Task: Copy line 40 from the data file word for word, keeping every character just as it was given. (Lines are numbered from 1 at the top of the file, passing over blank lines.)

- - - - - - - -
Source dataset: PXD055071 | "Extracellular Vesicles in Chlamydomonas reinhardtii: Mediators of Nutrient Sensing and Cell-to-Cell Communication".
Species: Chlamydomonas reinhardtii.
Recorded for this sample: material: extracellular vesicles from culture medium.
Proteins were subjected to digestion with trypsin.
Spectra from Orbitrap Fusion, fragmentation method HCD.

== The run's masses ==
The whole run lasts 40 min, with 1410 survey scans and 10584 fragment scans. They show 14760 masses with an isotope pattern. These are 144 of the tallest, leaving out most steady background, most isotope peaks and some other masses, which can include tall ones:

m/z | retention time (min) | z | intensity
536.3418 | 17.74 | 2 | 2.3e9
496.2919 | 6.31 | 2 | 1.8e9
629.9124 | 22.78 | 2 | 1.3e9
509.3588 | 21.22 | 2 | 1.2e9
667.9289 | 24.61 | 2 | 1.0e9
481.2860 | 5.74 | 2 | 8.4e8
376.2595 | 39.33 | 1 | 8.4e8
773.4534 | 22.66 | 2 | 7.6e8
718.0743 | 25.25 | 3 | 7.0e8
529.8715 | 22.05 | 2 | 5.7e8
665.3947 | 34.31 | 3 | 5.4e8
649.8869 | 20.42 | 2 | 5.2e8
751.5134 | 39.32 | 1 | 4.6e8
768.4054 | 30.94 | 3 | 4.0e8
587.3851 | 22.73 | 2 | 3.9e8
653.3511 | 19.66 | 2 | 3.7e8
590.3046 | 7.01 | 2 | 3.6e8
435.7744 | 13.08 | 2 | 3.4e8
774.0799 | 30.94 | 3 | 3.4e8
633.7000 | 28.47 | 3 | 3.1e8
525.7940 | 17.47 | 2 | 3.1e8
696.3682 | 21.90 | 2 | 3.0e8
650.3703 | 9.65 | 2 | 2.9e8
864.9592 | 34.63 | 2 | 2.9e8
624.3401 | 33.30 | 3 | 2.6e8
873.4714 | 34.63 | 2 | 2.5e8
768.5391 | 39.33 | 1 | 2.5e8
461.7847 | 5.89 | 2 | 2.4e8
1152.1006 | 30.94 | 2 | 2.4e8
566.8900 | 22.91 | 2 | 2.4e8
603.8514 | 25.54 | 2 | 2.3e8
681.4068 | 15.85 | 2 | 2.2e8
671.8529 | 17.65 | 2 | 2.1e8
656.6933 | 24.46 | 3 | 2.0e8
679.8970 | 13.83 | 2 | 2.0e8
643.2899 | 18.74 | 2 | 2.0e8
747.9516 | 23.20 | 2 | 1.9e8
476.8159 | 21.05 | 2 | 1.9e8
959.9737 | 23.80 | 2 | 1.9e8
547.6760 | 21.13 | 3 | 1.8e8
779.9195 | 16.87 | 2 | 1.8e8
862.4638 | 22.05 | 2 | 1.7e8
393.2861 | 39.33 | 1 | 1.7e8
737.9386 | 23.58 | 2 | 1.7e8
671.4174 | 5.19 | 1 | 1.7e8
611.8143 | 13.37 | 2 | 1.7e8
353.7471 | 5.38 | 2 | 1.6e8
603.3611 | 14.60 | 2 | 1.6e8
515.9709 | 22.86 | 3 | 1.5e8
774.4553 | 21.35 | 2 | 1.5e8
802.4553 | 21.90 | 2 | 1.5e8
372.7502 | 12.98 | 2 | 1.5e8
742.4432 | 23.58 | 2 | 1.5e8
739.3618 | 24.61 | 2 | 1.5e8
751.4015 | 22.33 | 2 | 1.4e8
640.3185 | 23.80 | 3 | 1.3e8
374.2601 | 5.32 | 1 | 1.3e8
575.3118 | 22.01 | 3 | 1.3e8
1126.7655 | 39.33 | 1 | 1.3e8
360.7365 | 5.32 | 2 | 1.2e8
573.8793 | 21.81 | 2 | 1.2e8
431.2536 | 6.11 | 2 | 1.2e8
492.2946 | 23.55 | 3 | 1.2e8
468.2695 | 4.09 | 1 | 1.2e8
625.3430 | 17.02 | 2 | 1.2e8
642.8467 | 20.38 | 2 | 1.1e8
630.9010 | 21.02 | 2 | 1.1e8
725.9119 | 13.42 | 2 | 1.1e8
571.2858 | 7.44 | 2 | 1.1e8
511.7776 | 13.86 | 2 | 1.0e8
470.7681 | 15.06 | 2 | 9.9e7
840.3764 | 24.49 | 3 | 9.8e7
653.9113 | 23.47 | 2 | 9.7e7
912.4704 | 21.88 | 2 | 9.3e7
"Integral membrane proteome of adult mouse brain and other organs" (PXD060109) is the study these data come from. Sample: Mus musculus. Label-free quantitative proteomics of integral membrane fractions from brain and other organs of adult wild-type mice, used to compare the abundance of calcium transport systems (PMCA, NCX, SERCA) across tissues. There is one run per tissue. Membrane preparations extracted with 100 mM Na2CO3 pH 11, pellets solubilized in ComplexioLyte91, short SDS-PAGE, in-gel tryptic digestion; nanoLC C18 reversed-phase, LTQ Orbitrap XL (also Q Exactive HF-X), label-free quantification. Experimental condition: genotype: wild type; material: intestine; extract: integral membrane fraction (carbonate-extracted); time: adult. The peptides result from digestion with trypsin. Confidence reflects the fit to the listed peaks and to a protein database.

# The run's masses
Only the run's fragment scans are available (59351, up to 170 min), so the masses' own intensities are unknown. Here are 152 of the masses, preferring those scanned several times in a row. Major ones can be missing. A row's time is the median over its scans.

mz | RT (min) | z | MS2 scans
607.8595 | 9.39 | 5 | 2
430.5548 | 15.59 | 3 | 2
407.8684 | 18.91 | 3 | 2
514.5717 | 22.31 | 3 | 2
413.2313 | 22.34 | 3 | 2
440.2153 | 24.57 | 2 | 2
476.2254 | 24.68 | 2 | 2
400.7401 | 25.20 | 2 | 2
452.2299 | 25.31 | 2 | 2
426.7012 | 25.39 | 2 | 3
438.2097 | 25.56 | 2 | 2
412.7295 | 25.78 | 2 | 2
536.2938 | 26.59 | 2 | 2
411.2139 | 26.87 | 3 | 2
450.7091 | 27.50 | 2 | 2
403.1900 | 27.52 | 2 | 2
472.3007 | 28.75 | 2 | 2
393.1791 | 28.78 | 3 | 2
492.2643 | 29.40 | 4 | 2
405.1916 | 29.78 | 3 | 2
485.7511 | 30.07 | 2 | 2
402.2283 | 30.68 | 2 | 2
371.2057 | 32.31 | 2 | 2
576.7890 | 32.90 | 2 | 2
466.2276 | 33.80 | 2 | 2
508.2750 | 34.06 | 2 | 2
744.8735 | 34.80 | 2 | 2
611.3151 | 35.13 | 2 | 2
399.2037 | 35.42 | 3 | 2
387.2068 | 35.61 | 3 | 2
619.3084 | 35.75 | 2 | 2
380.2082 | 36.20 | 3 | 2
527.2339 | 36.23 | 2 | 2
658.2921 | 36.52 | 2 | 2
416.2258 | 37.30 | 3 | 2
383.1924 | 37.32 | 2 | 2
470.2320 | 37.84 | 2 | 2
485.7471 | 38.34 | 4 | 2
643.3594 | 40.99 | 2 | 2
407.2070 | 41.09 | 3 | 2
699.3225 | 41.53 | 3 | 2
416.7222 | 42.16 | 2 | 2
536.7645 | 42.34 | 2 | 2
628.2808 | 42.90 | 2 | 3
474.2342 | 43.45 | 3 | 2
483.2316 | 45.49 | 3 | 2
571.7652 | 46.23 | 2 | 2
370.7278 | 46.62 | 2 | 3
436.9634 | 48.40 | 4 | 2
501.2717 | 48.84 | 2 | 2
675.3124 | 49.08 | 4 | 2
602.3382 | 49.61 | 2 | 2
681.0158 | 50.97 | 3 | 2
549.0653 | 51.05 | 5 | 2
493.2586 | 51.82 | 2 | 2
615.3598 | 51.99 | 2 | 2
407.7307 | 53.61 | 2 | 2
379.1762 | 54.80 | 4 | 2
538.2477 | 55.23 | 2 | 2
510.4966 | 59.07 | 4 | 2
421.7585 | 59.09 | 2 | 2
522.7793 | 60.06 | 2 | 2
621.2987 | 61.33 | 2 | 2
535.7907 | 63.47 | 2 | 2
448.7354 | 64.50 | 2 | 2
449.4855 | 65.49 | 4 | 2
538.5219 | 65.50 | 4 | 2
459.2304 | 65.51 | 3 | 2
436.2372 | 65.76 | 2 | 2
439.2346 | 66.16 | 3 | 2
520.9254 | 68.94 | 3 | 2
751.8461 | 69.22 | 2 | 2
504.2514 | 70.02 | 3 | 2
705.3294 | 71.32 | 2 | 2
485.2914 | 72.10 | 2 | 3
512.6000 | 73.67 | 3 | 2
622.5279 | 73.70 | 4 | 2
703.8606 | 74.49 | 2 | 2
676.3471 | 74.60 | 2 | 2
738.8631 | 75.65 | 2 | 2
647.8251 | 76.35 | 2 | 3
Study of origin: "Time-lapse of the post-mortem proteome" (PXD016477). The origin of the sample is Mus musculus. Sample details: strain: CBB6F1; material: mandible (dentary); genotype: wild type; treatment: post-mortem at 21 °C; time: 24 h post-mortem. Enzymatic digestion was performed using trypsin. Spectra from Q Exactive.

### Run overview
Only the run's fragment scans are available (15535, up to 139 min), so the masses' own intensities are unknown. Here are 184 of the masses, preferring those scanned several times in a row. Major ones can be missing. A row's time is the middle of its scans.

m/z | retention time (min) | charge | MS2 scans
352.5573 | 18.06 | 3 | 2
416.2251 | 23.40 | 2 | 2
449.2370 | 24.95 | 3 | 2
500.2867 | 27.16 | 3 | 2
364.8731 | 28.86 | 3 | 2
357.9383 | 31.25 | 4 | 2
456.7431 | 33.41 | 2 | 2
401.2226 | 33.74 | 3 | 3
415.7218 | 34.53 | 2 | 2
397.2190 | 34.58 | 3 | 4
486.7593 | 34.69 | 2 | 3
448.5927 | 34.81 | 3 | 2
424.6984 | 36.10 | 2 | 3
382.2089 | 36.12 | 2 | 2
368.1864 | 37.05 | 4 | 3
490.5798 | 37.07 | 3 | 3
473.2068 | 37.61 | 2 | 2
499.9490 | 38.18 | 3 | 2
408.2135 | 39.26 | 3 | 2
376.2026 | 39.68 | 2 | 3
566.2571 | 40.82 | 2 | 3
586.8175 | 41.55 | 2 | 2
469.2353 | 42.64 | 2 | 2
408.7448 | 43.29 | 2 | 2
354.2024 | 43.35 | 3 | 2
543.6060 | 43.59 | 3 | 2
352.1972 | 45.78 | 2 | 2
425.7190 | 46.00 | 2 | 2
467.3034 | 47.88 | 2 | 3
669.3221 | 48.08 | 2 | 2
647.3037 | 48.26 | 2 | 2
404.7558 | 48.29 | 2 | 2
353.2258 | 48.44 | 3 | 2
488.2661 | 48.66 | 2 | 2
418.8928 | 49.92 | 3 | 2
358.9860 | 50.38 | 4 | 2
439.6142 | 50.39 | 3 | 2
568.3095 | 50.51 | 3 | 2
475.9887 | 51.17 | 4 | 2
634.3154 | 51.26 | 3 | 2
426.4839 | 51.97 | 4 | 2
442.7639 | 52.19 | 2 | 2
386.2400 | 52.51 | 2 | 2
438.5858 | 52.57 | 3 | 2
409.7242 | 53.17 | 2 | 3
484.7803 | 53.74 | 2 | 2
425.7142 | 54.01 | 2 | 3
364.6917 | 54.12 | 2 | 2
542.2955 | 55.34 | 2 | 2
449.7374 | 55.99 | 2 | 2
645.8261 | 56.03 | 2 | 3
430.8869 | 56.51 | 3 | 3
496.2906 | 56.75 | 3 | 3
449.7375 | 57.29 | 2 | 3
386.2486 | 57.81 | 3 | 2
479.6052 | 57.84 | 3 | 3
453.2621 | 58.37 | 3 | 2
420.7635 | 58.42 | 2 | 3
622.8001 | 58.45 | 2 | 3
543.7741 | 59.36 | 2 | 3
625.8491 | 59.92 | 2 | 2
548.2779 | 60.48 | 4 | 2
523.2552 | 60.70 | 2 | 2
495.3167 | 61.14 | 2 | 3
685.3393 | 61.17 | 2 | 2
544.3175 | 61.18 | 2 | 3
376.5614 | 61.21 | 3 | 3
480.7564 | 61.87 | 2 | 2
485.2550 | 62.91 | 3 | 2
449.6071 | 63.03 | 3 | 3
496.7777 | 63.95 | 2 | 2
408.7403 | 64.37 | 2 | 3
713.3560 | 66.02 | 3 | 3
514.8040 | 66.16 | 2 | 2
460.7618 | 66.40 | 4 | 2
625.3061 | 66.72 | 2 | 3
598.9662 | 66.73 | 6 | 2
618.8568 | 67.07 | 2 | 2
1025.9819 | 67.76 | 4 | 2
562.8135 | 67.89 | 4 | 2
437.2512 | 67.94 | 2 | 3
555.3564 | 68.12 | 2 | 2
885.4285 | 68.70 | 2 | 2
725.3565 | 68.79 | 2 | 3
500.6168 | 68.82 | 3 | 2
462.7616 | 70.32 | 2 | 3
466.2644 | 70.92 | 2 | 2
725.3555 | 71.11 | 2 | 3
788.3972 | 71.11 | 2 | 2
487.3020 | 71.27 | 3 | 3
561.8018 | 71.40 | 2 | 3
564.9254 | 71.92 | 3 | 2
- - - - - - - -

681.4068 | 15.85 | 2 | 2.2e8